Video games and homework typically don’t work together to create an enriching and educational experience for students during the school year. In fact, games are often seen as a waste of time and a distraction from writing papers and studying. Students and youth have been caught up with online apps, computer games, and video games for some time now, and adults are quickly catching up. An estimated 53% of adults in the United States play games at home, earning half of the adult population the title of “gamers”. What if studying the gaming lifestyle could help users understand cultural and gender differences? At Eastern Connecticut State University (ECSU), this occurs through a blended course of games and narrative studies.
Jordan Youngblood, Ph.D. is an Assistant Professor in the English and New Media Studies departments at ECSU. His elective, “Digital Game Studies”, is a new interdisciplinary course overlapping the English major’s technique of analyzing narratives with the New Media Studies’ method of interpreting gameplay mechanisms. Though its history is short, with only two completed semesters to date, Dr. Youngblood’s class has garnered immediate student interest. “They come in thinking it might be a fan club,” he says, adding “but the idea of the course is to introduce them to the field of game studies as a serious, growing academic pursuit. How can we think of games as designed objects that use space, time, narrative, and stories? How can we change or adapt to the needs and expectations of the environment?”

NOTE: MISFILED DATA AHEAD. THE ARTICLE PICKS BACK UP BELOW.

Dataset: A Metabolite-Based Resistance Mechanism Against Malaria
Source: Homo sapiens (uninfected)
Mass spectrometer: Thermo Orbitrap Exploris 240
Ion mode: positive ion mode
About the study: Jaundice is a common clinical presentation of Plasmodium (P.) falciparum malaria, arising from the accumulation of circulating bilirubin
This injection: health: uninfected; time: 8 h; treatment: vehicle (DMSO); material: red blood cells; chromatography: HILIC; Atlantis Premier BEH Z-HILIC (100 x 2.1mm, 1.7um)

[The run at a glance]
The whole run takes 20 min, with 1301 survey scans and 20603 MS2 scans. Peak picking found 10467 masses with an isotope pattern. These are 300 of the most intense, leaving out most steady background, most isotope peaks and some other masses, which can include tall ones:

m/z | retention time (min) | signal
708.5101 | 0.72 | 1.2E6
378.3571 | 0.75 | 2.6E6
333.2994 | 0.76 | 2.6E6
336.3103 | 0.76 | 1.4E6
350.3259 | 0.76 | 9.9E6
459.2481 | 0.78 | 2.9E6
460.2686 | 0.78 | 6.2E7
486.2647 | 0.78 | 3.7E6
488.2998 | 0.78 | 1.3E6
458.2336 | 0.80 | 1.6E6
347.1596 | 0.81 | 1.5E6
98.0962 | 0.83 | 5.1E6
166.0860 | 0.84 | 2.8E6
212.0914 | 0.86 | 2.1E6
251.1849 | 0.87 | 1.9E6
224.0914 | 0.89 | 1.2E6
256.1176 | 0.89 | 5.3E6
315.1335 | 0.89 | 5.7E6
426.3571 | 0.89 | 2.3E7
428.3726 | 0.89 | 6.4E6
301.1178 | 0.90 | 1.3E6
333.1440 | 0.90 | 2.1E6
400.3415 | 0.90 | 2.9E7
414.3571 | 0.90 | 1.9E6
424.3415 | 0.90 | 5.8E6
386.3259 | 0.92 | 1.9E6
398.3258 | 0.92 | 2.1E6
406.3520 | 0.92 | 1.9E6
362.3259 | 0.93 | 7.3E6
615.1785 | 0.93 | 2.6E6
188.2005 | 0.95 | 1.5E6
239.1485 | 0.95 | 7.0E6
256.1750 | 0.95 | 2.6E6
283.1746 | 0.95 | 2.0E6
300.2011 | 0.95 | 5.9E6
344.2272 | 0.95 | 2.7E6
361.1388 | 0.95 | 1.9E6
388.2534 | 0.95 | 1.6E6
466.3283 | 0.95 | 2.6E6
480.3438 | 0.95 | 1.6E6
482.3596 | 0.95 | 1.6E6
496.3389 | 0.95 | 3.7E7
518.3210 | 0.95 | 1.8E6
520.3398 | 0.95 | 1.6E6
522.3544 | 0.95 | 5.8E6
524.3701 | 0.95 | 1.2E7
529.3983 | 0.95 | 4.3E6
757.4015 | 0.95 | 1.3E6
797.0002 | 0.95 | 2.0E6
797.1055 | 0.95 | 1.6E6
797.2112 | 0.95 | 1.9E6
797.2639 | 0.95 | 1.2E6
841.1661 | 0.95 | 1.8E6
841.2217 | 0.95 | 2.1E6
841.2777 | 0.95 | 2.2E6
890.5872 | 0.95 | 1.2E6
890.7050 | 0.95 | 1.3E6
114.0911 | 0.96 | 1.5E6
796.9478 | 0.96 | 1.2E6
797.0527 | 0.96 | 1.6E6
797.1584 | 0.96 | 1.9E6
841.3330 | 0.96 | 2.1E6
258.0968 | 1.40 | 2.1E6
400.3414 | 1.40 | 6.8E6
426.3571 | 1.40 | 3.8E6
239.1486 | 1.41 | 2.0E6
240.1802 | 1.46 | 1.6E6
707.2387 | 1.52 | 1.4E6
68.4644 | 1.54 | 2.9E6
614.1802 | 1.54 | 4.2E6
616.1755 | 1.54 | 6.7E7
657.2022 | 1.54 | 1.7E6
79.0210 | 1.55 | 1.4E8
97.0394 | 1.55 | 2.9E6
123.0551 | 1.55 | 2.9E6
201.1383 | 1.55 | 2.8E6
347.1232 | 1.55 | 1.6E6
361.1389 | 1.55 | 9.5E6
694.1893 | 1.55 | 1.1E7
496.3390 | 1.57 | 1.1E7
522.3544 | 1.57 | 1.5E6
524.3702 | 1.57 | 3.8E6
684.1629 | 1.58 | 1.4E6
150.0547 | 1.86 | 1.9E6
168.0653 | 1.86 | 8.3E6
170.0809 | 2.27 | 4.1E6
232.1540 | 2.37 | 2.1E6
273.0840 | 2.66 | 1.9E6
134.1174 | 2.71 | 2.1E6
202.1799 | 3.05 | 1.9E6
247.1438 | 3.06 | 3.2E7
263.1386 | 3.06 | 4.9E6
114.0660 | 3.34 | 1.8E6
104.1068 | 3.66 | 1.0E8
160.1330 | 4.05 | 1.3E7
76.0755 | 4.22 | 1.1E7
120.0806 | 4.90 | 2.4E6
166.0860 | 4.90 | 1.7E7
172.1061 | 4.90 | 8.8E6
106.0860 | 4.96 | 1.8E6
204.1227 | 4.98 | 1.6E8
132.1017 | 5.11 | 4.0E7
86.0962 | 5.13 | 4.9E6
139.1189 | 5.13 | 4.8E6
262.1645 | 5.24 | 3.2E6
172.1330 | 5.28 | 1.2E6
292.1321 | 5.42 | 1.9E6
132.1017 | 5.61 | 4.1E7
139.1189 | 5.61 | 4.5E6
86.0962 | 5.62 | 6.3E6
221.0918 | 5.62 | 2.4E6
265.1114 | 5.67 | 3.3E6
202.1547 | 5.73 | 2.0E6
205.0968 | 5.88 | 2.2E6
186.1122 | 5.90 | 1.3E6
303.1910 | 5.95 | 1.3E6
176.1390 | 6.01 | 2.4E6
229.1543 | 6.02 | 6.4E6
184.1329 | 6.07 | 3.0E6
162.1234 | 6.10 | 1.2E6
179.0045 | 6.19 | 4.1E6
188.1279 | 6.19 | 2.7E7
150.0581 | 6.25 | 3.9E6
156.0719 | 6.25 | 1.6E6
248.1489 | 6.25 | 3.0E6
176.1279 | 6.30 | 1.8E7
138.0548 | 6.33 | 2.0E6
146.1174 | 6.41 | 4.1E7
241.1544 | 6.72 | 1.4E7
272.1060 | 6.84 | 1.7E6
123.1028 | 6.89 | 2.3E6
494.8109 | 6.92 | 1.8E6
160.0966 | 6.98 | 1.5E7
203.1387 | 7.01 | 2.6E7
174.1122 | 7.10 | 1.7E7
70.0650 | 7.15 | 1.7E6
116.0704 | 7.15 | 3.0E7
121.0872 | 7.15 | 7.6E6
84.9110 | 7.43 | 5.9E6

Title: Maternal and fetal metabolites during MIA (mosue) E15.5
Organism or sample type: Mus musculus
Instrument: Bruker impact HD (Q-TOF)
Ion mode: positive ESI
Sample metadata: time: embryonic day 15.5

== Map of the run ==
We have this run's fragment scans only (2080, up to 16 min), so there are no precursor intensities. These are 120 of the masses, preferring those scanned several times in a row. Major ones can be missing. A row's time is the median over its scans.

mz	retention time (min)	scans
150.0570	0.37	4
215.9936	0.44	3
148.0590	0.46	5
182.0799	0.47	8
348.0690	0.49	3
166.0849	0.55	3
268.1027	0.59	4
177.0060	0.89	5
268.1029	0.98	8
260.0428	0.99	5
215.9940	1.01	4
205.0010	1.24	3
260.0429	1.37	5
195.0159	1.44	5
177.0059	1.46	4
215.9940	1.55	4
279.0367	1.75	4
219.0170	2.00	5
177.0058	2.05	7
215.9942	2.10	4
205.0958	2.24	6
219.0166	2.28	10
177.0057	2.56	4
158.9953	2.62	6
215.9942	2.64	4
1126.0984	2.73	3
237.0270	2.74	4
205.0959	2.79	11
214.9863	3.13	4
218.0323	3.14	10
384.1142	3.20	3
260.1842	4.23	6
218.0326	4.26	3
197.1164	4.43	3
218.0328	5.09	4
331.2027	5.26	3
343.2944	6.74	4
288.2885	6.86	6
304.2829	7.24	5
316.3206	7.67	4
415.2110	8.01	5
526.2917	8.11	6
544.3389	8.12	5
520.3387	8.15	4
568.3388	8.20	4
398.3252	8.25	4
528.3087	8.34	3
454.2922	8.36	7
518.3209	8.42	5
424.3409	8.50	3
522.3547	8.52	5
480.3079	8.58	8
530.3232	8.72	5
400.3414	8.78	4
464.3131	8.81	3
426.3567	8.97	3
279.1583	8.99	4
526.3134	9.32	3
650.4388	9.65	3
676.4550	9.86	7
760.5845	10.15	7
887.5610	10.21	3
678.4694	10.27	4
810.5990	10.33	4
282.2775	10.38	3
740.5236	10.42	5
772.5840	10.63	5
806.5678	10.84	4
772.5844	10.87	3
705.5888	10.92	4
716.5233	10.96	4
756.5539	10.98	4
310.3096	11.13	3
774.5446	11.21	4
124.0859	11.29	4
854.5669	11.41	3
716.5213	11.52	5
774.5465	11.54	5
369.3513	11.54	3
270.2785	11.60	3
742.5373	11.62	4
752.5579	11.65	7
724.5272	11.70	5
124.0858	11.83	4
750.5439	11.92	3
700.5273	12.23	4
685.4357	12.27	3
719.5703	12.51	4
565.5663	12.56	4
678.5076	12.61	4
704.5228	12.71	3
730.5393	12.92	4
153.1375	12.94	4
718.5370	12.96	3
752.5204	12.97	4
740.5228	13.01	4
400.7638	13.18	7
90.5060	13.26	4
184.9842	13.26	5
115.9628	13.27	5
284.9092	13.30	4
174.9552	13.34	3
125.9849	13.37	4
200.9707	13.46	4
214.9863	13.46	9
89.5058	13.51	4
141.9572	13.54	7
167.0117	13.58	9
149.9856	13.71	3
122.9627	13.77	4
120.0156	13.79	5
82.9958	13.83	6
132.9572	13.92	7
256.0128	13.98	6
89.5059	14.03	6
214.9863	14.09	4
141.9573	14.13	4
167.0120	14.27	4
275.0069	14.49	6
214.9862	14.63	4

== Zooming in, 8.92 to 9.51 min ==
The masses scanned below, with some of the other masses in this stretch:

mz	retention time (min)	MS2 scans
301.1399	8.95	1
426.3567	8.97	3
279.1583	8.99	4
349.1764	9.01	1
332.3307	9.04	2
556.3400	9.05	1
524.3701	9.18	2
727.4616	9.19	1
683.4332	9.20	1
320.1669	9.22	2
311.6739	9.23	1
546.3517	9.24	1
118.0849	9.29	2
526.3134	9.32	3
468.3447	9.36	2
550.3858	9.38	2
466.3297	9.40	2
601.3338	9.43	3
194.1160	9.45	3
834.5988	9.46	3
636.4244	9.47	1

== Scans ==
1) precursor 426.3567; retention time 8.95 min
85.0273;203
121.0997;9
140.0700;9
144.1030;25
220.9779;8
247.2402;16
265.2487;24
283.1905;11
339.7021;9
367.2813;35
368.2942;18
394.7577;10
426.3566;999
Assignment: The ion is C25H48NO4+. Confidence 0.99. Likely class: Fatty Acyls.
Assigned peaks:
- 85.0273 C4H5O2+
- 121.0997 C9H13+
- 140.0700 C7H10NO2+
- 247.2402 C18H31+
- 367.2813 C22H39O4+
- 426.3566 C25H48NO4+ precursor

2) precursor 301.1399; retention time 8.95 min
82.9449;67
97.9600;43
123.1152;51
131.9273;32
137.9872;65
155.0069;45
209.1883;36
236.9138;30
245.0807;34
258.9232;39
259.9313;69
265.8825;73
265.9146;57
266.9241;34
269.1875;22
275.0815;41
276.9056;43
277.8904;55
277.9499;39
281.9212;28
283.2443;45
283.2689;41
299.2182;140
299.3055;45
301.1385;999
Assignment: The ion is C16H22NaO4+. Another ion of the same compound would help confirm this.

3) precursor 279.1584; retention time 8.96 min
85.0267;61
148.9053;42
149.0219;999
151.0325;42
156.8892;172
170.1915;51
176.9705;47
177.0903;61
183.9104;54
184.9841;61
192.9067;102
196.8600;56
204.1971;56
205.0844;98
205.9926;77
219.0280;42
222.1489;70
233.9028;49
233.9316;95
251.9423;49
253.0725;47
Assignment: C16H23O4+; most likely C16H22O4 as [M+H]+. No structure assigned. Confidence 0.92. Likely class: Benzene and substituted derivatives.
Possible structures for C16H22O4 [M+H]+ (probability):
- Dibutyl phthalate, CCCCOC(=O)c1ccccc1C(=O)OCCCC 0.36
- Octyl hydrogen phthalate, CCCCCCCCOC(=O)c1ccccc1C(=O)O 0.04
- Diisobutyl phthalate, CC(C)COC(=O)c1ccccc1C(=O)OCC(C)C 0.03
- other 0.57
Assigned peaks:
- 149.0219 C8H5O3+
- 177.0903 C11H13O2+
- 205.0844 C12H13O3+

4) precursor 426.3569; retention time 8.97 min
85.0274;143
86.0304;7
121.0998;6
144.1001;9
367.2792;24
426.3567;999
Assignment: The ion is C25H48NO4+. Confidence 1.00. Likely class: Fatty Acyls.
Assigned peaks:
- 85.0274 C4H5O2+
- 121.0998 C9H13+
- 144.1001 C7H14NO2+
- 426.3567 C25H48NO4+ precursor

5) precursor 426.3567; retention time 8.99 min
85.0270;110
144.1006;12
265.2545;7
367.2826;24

Dr. Youngblood’s class meets for three sessions each week. He organizes his course into a series of lectures, applications, and designs. “The idea is to move [the students] from understanding the idea as a critic, then as a player, [and] then the student becomes the designer,” Dr. Youngblood explains. On Mondays the class discusses a new theory, such as gender studies. During their Wednesday session the students convene at ECSU’s computer lab to apply the theory learned on Monday and see it unfold on screen by playing a class game, such as a mainstream video game or computer game. By Friday, the students are then given an opportunity to design their own video game using the theories discussed.
“When students look at digital bodies or characters, they are able to take more of a critical view on a variety of topics,” Dr. Youngblood says. He explains that the students are “always experiencing how things are in the real world, but sometimes it can be so prevalent that you start to not even notice it. When they play games, they can see how video games ask players to do certain things, and how that reflects pressures and expectations they face on a regular basis.” Professor Youngblood, who came to ECSU with a scholarly background in gender and sexuality studies, describes how certain video games restrict users to traditional gender roles, whereas other games are more inclusive. Some video games give players an opportunity to choose their character’s gender, sexuality, appearance, and/or actions. “For many young LGBTQ people, games give them the first place to explore their identity, even in an industry and culture often hostile to them,” Professor Youngblood says.